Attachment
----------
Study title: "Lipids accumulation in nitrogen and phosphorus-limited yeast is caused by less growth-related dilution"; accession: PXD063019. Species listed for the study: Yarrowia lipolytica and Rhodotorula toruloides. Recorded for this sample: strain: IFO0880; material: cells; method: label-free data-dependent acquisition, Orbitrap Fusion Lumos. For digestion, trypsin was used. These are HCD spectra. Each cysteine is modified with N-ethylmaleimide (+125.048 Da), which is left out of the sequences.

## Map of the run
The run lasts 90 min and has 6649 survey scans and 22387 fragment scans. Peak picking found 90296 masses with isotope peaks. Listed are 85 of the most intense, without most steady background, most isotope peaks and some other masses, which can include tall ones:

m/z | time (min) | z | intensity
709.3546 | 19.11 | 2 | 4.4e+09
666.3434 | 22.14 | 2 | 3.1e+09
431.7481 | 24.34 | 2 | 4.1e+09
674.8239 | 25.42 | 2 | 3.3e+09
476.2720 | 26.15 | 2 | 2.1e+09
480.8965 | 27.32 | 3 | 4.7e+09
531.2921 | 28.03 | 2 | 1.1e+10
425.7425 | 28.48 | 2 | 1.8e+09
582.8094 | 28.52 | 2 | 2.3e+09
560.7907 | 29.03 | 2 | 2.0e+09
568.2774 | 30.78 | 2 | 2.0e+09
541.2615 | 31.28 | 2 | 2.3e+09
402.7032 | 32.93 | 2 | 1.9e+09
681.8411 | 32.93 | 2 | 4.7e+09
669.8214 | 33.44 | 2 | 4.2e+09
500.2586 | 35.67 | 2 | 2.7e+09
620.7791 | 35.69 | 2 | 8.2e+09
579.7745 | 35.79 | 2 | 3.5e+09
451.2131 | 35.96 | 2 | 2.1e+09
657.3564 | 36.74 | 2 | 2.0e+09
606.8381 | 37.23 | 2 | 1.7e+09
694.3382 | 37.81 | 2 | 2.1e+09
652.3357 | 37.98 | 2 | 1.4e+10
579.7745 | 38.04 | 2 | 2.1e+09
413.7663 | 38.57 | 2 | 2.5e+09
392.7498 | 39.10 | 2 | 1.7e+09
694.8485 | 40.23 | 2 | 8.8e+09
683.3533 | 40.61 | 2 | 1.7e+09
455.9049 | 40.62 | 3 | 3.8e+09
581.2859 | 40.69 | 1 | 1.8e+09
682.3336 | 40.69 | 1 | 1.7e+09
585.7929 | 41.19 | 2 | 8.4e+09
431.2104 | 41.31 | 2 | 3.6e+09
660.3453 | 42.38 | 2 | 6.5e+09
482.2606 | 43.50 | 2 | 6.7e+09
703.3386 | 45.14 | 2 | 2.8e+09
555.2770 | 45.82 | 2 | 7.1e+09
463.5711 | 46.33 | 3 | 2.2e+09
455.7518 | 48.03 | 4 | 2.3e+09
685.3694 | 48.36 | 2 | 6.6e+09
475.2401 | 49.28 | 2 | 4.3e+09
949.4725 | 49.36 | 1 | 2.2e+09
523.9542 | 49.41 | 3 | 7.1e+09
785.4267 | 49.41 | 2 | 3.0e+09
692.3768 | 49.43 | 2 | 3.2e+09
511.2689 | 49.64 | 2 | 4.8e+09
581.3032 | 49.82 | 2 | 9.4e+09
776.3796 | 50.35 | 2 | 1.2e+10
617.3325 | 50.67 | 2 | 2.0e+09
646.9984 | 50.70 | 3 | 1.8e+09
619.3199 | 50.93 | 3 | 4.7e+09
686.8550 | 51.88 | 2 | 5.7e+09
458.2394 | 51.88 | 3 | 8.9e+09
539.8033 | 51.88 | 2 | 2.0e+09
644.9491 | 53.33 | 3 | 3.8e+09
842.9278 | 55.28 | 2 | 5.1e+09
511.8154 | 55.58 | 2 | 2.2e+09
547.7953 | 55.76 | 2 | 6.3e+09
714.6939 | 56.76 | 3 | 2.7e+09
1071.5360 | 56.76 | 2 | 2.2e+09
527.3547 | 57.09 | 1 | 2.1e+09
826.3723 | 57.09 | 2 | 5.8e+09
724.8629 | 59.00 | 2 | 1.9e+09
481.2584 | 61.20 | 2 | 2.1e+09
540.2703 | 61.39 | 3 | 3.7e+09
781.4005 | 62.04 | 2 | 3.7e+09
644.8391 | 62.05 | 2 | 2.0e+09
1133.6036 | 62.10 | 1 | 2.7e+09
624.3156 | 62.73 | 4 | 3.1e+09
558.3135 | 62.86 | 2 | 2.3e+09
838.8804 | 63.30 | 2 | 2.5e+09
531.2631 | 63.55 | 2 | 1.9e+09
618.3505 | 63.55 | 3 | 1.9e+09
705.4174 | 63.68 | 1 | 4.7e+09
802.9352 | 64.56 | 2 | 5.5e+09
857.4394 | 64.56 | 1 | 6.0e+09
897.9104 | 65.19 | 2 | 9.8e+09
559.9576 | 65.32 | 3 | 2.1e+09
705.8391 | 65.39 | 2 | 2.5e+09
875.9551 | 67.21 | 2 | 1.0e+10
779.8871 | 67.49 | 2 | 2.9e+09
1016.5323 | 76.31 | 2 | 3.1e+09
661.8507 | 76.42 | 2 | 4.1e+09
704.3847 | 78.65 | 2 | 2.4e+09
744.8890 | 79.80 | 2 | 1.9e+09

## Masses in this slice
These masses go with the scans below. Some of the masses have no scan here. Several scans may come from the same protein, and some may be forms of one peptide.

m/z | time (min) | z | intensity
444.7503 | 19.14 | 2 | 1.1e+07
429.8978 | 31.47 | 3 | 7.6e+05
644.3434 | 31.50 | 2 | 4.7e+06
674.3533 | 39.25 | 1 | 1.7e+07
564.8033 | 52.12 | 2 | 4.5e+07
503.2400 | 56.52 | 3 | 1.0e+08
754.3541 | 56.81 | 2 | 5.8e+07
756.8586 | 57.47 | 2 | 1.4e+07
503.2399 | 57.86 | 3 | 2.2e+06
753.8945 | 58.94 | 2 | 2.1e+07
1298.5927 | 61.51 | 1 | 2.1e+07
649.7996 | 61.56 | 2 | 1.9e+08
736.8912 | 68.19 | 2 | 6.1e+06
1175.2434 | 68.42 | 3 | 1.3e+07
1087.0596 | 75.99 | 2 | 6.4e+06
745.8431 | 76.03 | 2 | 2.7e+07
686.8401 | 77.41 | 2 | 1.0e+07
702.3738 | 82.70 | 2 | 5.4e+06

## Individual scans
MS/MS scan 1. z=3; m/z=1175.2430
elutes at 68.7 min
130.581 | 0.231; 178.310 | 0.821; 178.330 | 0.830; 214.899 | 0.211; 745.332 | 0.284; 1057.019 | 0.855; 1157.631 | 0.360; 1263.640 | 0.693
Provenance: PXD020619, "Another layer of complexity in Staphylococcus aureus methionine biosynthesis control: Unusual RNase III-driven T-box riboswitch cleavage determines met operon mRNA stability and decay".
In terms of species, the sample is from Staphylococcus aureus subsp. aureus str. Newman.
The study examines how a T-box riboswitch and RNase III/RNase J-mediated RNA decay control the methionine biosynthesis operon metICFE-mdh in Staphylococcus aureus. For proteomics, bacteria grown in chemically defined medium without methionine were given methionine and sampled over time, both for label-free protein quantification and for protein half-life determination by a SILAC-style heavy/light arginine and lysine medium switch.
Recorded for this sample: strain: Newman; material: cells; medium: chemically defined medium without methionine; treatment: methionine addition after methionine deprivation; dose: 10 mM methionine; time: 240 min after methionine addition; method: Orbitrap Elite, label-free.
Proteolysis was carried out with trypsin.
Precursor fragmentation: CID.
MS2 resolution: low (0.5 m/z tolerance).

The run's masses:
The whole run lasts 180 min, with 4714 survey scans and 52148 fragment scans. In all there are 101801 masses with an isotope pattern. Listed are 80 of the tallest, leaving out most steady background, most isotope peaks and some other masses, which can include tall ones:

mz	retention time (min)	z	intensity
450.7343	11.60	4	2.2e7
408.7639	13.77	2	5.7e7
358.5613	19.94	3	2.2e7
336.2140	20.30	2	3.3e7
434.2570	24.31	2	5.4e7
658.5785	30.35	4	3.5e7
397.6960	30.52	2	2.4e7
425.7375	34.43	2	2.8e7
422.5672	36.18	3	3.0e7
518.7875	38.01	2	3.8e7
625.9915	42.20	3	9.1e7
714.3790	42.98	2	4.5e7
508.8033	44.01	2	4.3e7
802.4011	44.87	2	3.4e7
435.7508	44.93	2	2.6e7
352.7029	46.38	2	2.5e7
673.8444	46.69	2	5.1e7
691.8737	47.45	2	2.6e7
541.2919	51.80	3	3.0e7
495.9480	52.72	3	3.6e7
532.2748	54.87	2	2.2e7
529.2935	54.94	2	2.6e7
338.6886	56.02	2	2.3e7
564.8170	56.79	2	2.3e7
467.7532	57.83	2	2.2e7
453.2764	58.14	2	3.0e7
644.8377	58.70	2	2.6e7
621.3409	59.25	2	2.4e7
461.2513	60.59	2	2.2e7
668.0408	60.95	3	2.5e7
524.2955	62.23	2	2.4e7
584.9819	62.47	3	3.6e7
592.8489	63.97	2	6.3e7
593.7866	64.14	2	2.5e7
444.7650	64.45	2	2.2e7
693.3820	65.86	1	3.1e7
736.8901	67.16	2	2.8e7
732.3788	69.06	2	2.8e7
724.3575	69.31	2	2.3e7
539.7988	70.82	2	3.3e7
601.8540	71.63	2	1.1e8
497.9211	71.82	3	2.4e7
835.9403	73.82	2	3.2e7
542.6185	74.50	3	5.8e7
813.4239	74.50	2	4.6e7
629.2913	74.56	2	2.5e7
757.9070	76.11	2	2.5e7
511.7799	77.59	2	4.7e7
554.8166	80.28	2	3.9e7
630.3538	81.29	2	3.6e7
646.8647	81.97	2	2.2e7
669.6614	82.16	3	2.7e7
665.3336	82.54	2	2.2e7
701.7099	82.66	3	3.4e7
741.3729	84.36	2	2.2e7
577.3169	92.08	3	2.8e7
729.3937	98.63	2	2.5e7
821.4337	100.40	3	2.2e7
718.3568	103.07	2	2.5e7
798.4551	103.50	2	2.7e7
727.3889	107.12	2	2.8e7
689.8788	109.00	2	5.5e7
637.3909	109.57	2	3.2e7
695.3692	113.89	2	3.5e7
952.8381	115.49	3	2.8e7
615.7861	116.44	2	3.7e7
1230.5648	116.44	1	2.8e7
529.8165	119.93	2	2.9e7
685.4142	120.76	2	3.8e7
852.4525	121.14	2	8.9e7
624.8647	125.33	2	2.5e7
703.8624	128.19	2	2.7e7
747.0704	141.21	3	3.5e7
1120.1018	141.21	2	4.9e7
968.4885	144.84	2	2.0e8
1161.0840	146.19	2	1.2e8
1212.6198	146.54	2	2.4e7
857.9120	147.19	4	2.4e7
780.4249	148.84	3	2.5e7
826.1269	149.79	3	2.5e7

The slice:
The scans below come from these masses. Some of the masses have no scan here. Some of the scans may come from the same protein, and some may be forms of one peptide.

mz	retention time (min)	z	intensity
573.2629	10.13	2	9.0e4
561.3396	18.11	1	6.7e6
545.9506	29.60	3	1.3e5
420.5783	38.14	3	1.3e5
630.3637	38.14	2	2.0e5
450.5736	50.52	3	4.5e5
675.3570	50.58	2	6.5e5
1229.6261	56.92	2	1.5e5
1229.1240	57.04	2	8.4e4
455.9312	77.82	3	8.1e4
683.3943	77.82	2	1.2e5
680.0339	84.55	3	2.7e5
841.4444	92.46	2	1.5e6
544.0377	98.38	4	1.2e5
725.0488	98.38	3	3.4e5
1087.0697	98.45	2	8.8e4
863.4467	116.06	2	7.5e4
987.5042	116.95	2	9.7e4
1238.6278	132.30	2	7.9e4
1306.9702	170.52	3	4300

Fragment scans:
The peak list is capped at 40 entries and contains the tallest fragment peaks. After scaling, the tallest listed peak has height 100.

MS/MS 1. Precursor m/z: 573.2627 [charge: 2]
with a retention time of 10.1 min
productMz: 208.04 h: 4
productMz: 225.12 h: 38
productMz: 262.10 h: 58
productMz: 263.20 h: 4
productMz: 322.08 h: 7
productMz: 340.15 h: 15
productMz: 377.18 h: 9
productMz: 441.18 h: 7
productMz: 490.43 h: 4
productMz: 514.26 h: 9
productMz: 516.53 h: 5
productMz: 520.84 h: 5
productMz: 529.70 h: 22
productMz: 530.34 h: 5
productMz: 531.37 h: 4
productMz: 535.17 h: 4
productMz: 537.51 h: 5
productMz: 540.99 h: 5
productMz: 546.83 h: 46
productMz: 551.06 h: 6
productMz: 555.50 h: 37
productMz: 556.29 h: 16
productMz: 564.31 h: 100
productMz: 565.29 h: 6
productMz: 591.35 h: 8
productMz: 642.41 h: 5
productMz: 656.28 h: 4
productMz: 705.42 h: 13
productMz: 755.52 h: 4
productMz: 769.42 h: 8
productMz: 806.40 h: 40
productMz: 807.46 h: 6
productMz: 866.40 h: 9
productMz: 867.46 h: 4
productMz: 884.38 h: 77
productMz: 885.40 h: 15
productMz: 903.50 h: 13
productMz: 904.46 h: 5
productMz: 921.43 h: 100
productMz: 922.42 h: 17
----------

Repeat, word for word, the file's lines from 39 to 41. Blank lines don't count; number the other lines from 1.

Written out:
482.2606 | 43.50 | 2 | 6.7e+09
703.3386 | 45.14 | 2 | 2.8e+09
555.2770 | 45.82 | 2 | 7.1e+09